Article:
THE (PAST AND) FUTURE OF GENDER EQUALITY Nine in 10 Americans Predict More Female Leaders in Next 10 Yearsw

Story Courtesy of The Harris Poll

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NEW YORK -- America has come a long way since 1971 when The Harris Poll found that equal parts of the American public favored and opposed efforts to strengthen and change women’s status in society (42 percent favor and 41 percent oppose).
Today, majorities of Americans say they would be equally likely to trust either a man or a woman in various leadership roles; three in four agree that the U.S. has come a long way toward reaching gender equality, and nearly nine in 10 acknowledge that, compared to previous generations, men today are willing to take on more responsibilities at home (86 percent).
We’ve come a long way indeed, but we’re not there yet – women still face barriers to leadership opportunities and lack of recognition in the workplace, but more than eight in 10 adults are hopeful that gender equality will be achieved in their lifetime (84 percent), including nearly half (47 percent) who strongly agree.
This Harris Poll was conducted online in English within the United States between June 1 and June 3, 2016 among 2,097 adults. Figures for age, sex, race/ethnicity, education, region and household income were weighted where necessary to bring them into line with their actual proportions in the population.  Propensity score weighting was also used to adjust for respondents’ propensity to be online.
These are some of the results of The Harris Poll® of 2,097 U.S. adults surveyed online between June 1 and 3, 2016. 

The Hispanic outlook in higher education top 100 issue

Most U.S. adults are optimistic about what the future will hold for American women:
•    About nine in 10 believe the next decade will see more female leaders (91 percent)
•    Majorities think the next generation of American women will have more leadership opportunities (69 percent), higher income potential (65 percent) and greater freedom to marry (57 percent)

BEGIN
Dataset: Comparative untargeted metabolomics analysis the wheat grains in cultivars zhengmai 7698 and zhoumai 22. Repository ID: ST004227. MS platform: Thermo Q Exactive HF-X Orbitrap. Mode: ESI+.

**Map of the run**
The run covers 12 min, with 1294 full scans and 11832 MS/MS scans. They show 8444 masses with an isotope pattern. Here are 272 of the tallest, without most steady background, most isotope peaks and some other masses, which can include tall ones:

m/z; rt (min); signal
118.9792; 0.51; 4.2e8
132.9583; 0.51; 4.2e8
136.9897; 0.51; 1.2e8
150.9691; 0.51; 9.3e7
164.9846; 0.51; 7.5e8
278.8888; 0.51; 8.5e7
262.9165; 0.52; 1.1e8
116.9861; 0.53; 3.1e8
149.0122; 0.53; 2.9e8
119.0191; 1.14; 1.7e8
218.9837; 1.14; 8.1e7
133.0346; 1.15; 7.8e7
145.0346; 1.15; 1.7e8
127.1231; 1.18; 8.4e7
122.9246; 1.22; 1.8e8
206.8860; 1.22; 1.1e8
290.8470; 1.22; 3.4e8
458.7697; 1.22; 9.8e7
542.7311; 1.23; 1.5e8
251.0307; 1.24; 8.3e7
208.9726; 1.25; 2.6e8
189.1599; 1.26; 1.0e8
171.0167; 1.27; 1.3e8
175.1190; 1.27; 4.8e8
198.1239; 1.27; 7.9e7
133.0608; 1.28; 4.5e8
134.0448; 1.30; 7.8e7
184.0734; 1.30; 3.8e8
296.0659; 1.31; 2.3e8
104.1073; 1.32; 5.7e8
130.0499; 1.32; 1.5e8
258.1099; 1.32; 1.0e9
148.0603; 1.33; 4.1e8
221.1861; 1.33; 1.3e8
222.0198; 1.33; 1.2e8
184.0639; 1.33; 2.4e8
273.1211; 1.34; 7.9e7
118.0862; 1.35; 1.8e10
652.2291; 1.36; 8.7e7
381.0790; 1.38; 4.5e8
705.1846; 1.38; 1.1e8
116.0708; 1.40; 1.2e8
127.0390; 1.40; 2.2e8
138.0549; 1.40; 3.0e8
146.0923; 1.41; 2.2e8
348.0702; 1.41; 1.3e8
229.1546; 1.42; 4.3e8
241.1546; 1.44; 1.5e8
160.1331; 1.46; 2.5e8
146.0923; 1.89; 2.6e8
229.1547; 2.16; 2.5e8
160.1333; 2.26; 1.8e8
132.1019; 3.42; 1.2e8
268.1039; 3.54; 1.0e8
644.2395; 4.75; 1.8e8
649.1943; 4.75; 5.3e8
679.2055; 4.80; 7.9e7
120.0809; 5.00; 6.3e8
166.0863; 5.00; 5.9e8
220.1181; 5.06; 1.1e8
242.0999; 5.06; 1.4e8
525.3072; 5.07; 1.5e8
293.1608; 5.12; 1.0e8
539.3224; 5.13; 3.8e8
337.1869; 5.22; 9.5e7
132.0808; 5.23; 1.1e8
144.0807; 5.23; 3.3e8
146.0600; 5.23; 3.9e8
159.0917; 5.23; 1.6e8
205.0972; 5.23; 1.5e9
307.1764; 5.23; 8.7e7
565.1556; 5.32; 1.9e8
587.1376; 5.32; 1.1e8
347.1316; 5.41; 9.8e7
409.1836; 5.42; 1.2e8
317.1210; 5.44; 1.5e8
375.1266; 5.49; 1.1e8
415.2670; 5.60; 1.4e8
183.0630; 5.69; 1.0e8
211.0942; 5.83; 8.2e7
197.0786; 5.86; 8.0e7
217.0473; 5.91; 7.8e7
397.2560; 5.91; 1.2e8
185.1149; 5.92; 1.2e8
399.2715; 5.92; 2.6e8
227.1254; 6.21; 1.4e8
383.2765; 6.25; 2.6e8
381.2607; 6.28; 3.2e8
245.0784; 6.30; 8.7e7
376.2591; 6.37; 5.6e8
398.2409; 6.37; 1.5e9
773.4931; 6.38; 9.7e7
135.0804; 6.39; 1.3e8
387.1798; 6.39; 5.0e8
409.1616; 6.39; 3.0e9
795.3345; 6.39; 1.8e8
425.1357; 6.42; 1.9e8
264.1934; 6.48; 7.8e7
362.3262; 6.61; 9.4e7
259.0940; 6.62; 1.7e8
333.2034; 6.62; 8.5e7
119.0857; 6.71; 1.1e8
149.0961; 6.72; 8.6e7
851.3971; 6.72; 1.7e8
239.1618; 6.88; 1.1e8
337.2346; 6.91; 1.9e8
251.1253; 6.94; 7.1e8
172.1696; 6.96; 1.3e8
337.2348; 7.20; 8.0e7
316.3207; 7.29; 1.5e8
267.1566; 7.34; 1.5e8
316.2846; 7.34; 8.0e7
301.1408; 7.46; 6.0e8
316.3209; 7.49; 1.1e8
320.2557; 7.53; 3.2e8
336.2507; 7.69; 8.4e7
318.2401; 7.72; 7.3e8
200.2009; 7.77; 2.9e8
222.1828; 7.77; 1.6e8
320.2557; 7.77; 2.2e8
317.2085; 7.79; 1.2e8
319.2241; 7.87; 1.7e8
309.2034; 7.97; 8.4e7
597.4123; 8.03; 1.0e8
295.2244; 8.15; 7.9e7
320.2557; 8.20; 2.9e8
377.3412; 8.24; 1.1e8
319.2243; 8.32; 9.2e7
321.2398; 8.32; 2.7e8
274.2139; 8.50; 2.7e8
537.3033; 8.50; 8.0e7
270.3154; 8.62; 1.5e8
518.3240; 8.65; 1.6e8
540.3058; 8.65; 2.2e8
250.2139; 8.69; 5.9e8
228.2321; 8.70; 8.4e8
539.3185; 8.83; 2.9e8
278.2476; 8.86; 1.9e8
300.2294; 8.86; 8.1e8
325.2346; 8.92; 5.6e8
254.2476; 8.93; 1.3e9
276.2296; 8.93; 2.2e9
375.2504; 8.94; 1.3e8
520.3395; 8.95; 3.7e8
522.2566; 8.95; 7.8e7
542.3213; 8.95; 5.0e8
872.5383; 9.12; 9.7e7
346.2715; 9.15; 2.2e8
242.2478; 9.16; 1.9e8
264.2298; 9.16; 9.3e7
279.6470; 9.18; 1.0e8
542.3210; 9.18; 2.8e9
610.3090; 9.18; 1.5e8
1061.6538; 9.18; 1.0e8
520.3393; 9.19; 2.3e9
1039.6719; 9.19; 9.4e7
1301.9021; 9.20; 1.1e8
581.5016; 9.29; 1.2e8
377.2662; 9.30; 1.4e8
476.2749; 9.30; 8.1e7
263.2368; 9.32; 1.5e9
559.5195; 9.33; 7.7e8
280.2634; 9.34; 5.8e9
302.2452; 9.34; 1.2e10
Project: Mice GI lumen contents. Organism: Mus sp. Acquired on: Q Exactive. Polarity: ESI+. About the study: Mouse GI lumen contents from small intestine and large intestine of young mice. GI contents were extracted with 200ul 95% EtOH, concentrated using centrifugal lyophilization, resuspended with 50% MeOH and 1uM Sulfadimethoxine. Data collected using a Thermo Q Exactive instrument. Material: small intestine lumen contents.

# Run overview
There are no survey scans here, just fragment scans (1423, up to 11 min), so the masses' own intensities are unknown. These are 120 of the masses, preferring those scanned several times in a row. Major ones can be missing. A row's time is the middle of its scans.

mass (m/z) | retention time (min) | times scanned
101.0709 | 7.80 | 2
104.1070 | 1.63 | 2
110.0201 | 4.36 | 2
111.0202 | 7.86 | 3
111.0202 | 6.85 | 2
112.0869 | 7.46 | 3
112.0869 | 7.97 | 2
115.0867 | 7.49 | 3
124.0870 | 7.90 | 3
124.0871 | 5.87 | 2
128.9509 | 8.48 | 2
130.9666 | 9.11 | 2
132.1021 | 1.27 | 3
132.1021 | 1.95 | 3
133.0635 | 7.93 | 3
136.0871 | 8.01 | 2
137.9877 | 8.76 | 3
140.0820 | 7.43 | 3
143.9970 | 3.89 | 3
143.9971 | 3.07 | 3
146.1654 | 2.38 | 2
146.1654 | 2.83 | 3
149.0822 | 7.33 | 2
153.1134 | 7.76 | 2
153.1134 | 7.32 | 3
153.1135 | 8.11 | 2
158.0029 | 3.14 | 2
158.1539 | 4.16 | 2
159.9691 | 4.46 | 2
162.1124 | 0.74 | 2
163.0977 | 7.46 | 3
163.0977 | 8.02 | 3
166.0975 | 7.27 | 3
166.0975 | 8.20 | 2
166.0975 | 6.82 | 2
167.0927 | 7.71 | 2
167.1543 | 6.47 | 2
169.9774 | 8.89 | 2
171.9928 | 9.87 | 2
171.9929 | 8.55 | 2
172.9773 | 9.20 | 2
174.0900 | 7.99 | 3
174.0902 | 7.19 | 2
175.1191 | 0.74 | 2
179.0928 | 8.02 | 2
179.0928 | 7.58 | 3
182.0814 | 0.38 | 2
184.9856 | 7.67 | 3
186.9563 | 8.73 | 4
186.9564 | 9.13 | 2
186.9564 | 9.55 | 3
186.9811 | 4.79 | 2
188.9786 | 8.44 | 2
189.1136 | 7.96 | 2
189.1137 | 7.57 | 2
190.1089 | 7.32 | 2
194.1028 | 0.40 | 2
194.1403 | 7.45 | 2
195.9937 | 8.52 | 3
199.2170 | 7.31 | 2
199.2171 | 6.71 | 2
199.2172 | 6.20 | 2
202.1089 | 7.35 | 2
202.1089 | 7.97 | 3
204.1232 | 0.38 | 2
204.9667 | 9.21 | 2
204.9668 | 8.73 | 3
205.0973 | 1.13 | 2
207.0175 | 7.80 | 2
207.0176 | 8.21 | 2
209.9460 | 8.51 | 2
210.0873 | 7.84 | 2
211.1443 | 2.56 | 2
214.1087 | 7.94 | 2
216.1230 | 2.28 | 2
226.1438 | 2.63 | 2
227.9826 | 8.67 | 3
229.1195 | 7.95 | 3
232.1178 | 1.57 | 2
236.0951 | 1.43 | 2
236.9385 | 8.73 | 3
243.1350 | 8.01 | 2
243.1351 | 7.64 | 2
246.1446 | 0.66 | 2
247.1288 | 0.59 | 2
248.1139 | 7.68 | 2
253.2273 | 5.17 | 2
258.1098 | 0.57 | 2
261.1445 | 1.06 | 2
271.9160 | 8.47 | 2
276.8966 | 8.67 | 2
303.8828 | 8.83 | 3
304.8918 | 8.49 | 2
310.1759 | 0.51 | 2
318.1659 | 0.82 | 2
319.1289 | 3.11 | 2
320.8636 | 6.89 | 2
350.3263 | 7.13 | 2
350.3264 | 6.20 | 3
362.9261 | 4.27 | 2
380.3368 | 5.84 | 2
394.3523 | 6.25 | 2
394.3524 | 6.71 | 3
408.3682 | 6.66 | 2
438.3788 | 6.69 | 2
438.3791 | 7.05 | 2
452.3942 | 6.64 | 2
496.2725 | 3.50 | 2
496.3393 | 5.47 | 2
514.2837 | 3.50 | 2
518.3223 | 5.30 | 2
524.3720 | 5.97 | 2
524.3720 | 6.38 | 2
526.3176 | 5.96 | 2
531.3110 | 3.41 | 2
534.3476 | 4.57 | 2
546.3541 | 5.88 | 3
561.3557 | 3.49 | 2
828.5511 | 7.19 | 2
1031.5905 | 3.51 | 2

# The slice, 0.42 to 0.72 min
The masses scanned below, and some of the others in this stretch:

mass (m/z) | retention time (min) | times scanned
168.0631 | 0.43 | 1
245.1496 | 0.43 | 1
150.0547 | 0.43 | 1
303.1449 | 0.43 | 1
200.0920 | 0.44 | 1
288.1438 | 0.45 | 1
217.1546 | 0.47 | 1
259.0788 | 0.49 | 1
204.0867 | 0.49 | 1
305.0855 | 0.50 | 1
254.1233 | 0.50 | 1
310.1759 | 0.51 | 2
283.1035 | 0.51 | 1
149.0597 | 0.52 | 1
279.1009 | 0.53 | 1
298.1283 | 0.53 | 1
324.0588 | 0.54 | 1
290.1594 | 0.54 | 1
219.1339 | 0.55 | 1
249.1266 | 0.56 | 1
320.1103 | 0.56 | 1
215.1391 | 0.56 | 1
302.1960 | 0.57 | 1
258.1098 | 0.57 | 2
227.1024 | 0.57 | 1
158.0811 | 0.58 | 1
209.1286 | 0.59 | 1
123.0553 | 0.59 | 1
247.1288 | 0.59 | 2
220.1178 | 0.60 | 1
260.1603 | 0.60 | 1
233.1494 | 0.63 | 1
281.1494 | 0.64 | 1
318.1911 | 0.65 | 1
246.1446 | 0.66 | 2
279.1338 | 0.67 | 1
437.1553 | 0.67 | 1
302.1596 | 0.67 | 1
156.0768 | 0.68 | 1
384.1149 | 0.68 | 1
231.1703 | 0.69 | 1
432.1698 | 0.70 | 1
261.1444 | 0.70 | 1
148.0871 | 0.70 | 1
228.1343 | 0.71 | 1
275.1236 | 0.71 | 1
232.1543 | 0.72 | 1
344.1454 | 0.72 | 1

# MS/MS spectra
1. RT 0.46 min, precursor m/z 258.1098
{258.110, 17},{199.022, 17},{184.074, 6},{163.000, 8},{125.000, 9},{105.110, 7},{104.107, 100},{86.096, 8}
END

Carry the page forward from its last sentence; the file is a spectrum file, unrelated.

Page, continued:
•    Only about half are as confident about increased access to education (53 percent) and health care (50 percent) and more protection against violence (51 percent)
•    More than nine in 10 Americans (93 percent) agree – including nearly two in three (65 percent) who strongly agree – that we must make faster progress in preventing violence against women
Large majorities of Americans agree that the responsibility for change lies with all facets of society:
•    The media play a crucial role in shaping gender roles and norms (87 percent)
•    It’s important that families teach their children that girls can do anything that boys can do (89 percent)
•    Businesses, non-profits, schools and government need to work together with families to promote gender equality (84 percent)
•    Employers can also help level the corporate playing field by taking certain steps – such as flexibility and transparency – to promote equal leadership opportunities for men and women in the workplace

But ultimately, the bulk of the burden to inspire change lies with women themselves – while the vast majority of adults feel everyone should have at least some responsibility for improving American women’s lives, nearly two in three place the onus primarily on women:

The hispanic outlook in higher education top 100 issue